The worst (and best) performing commodities of Q3 2022

worst (and best) performing commodities

The downturn in the global stock market lately is causing some investors to switch their focus elsewhere. Commodities can be a great way to hedge against inflation, as they’re intrinsically valuable and their prices generally increase during times of economic uncertainty – at least some of them.

Prices are largely driven by supply and demand, and for much of 2022 the demand has far outstripped supply for many commodities, although it may be slowing soon. Here we’ll cover some of the top three and bottom three performers for the third quarter 2022.

To take advantage of the top performers, to short-sell the worst commodities, or buy what’s usually popular when things are good right now on the cheap, you should do so through a trusted and regulated broker, such as, for a reliable and easy trading experience.

Top 3


Since the western world has been forced to make do without Russian gas, coal prices have benefited hugely from the surging demand. Record high prices were felt in August, up to $460 for Newcastle coal futures, and September has seen similar numbers. Coal consumption isn’t set to slow down in Europe any time soon, with expectations from the IEA that its use will increase by around 7% until the end of the year. China is also driving demand as its hydroelectric energy has struggled with warmer weather.


Lithium is both in demand and temporarily short on supply lately, and prices have hit record highs as a result. From the main supplier, China, the price of a ton of Lithium hit over US$70k in September, as some countries are offering incentives and tax breaks for purchasing electric vehicles to help meet their emissions goals.


Since the conflict began in Ukraine, there has generally been more demand and higher prices for wheat, as shown by the Chicago wheat futures price topping 900 USD per bushel. Ukraine is a major supplier of wheat, and disruptions in the supply chain have affected prices, while increased prices of energy also have an impact.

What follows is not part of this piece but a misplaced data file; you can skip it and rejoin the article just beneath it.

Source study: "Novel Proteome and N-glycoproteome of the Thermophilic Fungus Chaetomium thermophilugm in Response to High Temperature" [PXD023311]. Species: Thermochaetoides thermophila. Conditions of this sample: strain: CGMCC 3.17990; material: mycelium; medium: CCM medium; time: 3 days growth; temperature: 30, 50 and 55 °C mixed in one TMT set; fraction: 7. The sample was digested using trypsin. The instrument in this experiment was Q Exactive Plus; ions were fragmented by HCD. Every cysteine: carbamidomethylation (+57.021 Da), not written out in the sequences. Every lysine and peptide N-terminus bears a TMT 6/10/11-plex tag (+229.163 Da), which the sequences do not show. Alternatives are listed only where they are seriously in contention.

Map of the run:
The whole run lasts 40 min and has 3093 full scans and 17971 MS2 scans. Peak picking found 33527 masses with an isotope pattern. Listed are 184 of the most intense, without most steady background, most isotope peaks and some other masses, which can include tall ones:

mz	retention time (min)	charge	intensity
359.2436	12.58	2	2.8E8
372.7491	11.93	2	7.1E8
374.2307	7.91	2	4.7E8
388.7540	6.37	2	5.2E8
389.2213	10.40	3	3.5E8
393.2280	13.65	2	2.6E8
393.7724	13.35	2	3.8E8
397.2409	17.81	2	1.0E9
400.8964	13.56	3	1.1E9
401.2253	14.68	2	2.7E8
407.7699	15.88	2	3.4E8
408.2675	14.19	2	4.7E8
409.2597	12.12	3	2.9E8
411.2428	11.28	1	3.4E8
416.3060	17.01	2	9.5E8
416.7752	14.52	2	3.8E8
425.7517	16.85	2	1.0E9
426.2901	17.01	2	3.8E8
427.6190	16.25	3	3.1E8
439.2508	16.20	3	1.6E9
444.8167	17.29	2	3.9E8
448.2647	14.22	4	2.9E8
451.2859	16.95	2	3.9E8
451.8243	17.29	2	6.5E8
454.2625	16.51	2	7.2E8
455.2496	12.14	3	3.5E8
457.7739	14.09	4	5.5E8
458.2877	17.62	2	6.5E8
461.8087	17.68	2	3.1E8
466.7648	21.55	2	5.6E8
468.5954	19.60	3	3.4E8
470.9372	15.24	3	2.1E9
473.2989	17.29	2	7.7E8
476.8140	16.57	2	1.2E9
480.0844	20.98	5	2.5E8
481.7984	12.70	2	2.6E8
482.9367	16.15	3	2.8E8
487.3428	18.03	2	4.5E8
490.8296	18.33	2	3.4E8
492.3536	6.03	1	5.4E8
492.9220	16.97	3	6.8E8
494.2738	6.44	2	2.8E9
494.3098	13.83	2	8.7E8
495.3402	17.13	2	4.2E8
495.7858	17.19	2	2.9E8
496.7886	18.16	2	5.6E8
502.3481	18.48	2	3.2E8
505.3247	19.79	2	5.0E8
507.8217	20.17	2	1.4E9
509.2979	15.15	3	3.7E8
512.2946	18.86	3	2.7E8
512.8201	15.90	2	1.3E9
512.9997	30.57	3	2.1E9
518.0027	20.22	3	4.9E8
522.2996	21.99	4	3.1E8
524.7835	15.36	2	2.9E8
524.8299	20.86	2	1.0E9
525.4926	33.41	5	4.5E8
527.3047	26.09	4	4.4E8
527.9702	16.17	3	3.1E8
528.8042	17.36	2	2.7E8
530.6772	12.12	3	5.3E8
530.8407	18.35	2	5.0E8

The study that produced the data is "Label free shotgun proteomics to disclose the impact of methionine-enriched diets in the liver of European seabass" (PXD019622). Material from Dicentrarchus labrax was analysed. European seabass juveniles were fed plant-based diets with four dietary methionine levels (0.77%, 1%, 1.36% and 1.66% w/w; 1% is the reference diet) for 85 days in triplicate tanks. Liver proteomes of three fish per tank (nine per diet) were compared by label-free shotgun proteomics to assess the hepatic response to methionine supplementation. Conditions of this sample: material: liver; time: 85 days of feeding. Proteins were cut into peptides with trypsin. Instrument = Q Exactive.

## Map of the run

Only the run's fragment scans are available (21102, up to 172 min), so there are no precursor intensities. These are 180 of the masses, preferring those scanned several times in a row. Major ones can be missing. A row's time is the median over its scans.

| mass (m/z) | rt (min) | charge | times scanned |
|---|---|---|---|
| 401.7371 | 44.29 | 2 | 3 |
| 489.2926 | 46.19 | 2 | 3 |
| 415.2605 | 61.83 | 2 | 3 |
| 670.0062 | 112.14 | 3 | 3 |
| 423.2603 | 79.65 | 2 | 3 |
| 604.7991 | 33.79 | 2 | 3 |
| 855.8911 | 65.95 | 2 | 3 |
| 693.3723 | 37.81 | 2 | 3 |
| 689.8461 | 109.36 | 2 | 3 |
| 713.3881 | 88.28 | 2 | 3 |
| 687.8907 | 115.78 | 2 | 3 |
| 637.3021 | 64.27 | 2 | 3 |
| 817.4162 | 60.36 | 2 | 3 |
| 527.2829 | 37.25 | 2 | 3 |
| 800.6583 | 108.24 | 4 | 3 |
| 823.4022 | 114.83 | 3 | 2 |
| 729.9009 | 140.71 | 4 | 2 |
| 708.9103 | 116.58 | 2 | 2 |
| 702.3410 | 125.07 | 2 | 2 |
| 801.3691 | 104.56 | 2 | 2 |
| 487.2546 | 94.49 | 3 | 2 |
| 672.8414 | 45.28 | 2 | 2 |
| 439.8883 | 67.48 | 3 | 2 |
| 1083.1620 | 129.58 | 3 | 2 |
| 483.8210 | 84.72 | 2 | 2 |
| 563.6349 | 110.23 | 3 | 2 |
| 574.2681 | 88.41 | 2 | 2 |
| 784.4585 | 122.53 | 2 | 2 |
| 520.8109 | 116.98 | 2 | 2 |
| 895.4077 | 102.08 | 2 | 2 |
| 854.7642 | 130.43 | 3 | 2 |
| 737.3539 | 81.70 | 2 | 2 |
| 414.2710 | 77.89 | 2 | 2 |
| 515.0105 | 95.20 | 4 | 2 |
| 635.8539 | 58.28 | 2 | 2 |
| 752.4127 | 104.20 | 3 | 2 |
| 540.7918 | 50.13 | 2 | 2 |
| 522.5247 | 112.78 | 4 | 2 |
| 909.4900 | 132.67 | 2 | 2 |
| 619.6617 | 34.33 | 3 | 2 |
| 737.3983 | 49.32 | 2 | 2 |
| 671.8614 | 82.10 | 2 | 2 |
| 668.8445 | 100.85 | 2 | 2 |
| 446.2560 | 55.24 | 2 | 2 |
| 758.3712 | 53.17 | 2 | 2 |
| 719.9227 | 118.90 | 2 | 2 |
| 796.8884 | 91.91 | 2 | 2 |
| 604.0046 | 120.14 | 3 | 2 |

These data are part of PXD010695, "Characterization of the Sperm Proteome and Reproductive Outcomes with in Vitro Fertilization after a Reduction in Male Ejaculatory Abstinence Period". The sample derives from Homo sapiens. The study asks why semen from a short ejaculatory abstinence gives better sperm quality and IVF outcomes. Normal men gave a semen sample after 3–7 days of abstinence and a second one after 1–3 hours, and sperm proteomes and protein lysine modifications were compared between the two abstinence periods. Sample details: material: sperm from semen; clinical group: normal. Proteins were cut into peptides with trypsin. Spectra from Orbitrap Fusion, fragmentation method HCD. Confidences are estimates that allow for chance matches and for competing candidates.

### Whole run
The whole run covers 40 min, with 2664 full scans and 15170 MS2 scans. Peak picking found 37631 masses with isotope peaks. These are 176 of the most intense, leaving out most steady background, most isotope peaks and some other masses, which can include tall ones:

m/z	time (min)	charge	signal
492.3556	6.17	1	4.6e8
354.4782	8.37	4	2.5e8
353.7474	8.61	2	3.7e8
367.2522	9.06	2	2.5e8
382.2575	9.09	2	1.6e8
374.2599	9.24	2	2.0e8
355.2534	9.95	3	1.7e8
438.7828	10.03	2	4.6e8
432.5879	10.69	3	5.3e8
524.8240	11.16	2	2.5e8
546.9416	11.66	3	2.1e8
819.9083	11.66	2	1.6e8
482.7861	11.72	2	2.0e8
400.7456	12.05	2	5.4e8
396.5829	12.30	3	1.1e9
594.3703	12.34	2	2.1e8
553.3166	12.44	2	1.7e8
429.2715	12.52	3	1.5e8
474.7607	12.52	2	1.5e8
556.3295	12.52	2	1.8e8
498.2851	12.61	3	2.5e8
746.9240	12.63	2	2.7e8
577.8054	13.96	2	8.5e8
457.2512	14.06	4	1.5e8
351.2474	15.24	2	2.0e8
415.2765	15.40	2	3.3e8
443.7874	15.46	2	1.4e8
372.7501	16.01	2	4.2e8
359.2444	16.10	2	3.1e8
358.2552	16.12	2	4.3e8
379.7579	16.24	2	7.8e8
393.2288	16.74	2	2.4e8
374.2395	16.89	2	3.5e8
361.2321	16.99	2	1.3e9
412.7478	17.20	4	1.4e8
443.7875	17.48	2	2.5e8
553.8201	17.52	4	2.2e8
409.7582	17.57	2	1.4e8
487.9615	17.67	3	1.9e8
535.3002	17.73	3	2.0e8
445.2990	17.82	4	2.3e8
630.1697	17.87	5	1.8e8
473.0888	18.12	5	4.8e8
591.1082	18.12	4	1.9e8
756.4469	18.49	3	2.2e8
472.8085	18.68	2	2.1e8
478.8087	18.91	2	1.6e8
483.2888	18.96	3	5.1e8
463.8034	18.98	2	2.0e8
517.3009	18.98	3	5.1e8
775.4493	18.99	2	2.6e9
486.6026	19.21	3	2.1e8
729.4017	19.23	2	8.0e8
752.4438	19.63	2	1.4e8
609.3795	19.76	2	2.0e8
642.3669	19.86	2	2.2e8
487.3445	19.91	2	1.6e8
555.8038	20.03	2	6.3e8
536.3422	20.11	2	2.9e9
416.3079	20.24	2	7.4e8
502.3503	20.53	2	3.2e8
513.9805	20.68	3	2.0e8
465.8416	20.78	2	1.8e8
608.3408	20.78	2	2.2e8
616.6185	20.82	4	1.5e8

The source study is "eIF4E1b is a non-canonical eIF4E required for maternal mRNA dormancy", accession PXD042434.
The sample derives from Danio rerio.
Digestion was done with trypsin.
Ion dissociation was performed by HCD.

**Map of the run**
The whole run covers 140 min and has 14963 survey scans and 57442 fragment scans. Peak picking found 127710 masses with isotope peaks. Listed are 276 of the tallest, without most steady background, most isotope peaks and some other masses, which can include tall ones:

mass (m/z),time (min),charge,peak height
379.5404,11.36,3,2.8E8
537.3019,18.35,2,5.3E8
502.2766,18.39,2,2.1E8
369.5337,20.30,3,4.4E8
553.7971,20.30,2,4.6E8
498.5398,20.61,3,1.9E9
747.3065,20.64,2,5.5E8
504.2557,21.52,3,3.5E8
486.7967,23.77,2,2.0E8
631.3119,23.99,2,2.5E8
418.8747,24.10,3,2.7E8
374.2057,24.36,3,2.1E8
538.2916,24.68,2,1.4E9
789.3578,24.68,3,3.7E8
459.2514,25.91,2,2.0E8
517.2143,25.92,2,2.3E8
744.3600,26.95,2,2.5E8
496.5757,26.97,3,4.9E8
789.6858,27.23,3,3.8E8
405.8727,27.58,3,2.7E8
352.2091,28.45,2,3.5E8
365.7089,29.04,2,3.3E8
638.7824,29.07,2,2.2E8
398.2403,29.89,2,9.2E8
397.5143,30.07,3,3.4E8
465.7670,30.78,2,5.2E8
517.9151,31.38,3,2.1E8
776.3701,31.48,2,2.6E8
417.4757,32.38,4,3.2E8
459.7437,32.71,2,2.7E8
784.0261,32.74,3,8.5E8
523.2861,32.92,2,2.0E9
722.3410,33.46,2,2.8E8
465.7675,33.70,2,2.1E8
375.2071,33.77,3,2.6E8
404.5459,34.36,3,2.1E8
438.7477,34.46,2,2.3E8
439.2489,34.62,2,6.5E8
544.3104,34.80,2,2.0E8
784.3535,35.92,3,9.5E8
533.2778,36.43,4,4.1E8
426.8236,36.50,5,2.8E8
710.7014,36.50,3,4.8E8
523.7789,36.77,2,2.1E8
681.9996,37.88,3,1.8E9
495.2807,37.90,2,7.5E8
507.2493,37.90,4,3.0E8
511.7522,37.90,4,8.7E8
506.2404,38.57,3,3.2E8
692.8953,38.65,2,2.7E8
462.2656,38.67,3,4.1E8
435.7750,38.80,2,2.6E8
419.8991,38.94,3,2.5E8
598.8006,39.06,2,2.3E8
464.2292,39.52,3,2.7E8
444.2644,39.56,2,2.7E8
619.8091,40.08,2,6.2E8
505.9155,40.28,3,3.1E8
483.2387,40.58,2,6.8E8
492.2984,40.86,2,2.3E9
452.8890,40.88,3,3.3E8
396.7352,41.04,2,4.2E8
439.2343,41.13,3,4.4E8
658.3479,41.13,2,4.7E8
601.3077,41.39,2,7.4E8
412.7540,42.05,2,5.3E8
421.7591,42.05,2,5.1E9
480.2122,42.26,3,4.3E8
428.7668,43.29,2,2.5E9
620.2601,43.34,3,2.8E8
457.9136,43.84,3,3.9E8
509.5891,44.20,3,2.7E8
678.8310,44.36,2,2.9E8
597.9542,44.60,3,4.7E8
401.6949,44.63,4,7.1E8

Bottom 3


Silver futures have been down around 25% since back in March, trading around about $19.50 per ounce this month. As the Federal Reserve increases rates, investors will generally sell silver to take advantage of higher-yielding investments. While the global economy is slowing down, the demand for silver in products like jewelry and electronics has also tapered off.


At around $21,000 per ton, Tin futures have been hitting 18-month lows lately, caused by a number of factors, such as the impact of a global slowdown, central banks increasing interest rates, and a lack of investment from mining companies. The pandemic shutdowns in Indonesia and Malaysia were a major disruption.


A strong USD and tightening monetary policy have put a dent in Aluminum futures lately, trading at around $2,250 per ton this month, their lowest since early 2021. The rising cost of energy and a drop-off of demand from China has also impacted prices.

Like it? Share with your friends!


What's Your Reaction?

hate hate
confused confused
fail fail
fun fun
geeky geeky
love love
lol lol
omg omg
win win
BSV Staff

Every day we create distinctive, world-class content which inform, educate and entertain millions of people across the globe.